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Transgenic Mice Similar to Humans in Ability to See Colors

Adding human photopigment gene enables mice to see colors as primates do

THURSDAY, March 22 (HealthDay News) -- Researchers have created transgenic mice that can see the same full range of colors as humans, instead of the limited palate of blues, grays and yellows typical of the species. The finding highlights the brain's plasticity when provided with new information from the human photopigment gene, according to a report published in the March 23 issue of Science.

Gerald Jacobs, Ph.D., of the University of California-Santa Barbara, and colleagues created transgenic mice in which an X-linked photopigment gene sensitive to middle wavelengths of light (about 510 nm), was replaced with a human cDNA for a photopigment responsive to long wavelengths of light (about 556 nm). Via random X inactivation, heterozygous females had trichromatic vision, similar to primates, as opposed to the bichromatic vision typical of rodents.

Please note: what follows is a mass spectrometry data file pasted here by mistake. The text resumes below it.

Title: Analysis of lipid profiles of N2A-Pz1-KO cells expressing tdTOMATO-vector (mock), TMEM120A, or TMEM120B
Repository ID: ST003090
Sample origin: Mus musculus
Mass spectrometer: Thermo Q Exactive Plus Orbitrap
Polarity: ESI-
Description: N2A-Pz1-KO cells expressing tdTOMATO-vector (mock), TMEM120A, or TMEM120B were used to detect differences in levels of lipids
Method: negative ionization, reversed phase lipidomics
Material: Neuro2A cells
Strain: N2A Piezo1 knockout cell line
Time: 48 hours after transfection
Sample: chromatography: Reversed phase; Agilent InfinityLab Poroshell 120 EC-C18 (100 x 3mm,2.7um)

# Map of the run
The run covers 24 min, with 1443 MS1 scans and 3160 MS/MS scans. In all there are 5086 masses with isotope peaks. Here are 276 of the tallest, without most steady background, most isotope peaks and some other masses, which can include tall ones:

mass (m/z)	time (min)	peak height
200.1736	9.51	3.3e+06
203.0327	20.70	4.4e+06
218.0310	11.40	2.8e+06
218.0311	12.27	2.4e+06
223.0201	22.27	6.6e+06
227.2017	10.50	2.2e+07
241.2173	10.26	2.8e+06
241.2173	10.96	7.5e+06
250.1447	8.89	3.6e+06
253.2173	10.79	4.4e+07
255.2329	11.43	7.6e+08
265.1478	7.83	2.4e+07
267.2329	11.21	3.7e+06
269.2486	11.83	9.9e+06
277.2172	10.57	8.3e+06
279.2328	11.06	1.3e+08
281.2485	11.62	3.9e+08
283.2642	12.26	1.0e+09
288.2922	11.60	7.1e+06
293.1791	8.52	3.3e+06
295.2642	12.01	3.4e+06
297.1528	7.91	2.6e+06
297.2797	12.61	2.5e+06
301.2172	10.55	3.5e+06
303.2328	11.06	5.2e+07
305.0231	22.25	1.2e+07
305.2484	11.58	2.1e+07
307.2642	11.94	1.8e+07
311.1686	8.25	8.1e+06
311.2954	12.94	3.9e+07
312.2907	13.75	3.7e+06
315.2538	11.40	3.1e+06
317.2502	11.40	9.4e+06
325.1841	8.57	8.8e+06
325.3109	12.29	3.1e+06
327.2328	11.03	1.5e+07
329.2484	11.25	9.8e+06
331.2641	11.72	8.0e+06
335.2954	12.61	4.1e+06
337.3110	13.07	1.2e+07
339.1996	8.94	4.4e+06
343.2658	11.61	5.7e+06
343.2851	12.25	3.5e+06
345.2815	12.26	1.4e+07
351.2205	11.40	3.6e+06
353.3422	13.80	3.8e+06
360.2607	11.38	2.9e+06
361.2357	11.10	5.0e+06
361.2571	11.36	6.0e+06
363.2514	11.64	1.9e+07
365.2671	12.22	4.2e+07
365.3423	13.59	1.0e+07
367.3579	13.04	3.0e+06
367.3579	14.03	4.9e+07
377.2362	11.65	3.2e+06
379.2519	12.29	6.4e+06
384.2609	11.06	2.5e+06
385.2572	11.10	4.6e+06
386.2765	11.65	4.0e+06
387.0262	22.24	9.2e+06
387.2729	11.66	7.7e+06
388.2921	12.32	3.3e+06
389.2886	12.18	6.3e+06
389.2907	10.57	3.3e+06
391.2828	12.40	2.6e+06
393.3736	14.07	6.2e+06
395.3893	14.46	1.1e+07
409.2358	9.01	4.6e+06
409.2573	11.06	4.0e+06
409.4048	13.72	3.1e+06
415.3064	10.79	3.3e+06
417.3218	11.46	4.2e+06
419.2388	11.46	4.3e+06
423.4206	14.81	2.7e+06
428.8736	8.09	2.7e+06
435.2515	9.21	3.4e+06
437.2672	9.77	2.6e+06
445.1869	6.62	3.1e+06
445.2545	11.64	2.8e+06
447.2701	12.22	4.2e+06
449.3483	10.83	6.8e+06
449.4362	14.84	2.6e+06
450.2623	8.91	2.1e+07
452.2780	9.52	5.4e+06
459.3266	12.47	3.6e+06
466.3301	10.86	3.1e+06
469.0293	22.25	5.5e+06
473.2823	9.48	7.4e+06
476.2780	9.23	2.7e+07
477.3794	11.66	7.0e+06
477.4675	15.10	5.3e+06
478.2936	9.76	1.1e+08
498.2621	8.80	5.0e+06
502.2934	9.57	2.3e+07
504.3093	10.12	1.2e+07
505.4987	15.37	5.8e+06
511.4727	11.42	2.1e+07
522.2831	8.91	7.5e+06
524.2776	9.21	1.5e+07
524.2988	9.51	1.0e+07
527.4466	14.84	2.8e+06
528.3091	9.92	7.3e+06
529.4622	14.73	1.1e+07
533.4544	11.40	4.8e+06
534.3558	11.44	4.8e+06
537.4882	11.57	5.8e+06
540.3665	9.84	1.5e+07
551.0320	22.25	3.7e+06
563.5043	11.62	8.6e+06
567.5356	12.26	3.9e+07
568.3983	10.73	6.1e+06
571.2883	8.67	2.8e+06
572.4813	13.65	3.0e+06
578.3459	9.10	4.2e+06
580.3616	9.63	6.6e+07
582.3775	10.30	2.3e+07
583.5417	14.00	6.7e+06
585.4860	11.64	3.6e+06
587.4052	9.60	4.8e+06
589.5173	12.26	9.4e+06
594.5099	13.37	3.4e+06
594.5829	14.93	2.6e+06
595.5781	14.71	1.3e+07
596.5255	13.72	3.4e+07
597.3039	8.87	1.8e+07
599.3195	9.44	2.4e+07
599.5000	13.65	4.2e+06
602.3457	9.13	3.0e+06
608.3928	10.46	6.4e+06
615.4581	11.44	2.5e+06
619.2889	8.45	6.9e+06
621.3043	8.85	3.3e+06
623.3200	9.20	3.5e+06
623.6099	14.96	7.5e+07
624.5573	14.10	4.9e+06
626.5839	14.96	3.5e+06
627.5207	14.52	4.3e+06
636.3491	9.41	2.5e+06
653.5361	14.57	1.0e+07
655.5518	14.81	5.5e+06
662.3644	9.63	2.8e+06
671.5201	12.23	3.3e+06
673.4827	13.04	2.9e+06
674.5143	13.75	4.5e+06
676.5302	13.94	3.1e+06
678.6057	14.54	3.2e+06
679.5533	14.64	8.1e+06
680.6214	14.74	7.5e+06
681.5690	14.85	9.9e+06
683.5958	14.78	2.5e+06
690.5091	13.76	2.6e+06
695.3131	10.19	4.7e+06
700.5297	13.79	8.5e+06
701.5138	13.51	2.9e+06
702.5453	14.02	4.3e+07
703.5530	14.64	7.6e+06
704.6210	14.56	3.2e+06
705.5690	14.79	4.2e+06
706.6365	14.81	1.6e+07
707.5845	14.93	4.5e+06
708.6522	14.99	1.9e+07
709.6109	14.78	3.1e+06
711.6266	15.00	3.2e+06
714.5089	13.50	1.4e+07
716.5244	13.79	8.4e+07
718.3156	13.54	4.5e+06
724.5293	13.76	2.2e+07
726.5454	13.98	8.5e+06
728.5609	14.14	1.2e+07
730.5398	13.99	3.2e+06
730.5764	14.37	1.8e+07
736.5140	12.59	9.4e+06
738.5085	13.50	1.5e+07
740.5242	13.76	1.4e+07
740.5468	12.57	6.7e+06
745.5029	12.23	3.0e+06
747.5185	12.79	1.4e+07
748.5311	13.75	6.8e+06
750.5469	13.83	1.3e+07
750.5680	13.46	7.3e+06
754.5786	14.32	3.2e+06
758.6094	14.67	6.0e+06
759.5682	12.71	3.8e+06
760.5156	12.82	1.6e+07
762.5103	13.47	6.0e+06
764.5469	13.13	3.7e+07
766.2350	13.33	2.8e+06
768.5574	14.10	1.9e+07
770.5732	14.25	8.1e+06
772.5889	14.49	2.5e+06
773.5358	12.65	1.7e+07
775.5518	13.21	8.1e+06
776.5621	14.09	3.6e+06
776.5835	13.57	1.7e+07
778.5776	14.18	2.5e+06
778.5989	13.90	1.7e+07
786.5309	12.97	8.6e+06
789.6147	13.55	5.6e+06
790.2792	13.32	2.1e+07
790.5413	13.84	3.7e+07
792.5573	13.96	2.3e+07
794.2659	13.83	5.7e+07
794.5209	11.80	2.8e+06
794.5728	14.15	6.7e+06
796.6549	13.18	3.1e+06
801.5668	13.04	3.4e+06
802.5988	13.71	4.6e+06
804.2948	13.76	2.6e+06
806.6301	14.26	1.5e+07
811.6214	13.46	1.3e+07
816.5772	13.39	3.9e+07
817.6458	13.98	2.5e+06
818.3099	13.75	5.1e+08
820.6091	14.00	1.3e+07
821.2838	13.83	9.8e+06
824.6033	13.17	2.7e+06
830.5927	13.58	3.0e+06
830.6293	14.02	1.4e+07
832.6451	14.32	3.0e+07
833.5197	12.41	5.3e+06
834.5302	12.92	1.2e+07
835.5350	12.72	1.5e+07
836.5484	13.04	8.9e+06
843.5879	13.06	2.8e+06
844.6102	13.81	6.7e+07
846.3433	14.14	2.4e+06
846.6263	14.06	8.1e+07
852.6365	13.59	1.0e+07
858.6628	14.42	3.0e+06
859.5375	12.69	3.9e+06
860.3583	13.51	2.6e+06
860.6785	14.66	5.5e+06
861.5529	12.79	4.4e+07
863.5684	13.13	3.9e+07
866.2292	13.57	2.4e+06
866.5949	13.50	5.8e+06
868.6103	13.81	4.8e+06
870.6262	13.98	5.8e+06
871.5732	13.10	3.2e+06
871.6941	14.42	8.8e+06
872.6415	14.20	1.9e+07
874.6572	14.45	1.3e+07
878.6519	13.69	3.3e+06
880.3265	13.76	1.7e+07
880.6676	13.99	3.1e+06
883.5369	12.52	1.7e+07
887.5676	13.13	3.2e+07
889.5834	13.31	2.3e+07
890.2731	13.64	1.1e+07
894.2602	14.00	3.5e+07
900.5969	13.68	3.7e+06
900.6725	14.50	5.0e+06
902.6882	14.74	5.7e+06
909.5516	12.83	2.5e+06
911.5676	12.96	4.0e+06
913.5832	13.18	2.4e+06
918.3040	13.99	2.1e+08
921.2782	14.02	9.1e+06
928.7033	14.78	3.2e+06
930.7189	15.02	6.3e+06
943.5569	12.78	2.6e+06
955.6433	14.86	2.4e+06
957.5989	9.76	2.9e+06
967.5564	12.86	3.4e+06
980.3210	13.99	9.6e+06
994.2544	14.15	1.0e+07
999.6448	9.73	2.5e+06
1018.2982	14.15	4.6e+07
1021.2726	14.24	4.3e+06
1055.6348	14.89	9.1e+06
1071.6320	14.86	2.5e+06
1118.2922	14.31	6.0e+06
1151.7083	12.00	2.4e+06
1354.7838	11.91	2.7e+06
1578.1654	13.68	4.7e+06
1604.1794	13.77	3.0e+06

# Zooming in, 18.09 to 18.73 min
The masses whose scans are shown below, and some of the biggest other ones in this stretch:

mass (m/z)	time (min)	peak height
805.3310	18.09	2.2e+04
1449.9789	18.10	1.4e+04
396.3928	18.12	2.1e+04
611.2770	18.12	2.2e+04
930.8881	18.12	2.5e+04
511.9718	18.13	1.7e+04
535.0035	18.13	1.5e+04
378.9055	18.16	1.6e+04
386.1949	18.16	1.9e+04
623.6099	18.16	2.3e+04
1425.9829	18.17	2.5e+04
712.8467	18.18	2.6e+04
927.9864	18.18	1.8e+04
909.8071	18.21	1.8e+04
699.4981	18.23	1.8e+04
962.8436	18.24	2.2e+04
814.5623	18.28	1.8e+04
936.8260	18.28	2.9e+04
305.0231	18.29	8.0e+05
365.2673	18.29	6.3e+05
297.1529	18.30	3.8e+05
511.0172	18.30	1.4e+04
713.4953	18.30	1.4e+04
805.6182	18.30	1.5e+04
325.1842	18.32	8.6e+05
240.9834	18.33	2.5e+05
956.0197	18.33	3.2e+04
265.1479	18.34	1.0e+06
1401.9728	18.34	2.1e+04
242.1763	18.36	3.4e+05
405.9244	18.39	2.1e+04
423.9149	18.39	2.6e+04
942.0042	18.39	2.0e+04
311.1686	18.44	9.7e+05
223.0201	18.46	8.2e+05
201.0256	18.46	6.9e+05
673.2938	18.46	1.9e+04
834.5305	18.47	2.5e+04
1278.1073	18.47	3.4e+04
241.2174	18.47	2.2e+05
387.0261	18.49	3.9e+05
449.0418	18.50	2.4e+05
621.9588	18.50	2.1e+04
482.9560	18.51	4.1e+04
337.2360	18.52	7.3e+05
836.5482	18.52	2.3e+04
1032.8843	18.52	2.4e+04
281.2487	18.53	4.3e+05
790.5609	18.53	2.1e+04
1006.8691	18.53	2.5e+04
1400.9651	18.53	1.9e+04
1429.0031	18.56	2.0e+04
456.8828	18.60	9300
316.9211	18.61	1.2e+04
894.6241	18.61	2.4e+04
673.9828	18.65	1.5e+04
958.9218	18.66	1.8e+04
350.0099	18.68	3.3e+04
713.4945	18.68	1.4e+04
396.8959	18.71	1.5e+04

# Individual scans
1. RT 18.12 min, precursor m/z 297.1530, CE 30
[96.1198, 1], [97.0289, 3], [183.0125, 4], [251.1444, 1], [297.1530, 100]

Behavioral testing indicated that, unlike normal mice and male mice, heterozygous female mice could identify and discriminate between longer wavelengths of light. For instance, heterozygous females could distinguish two light sources between 500 nm and 600 nm that differed by as little as 10 nm.

"An inherent plasticity in the mammalian visual system thus permits the emergence of a new dimension of sensory experience based solely on gene-driven changes in receptor organization," the authors write.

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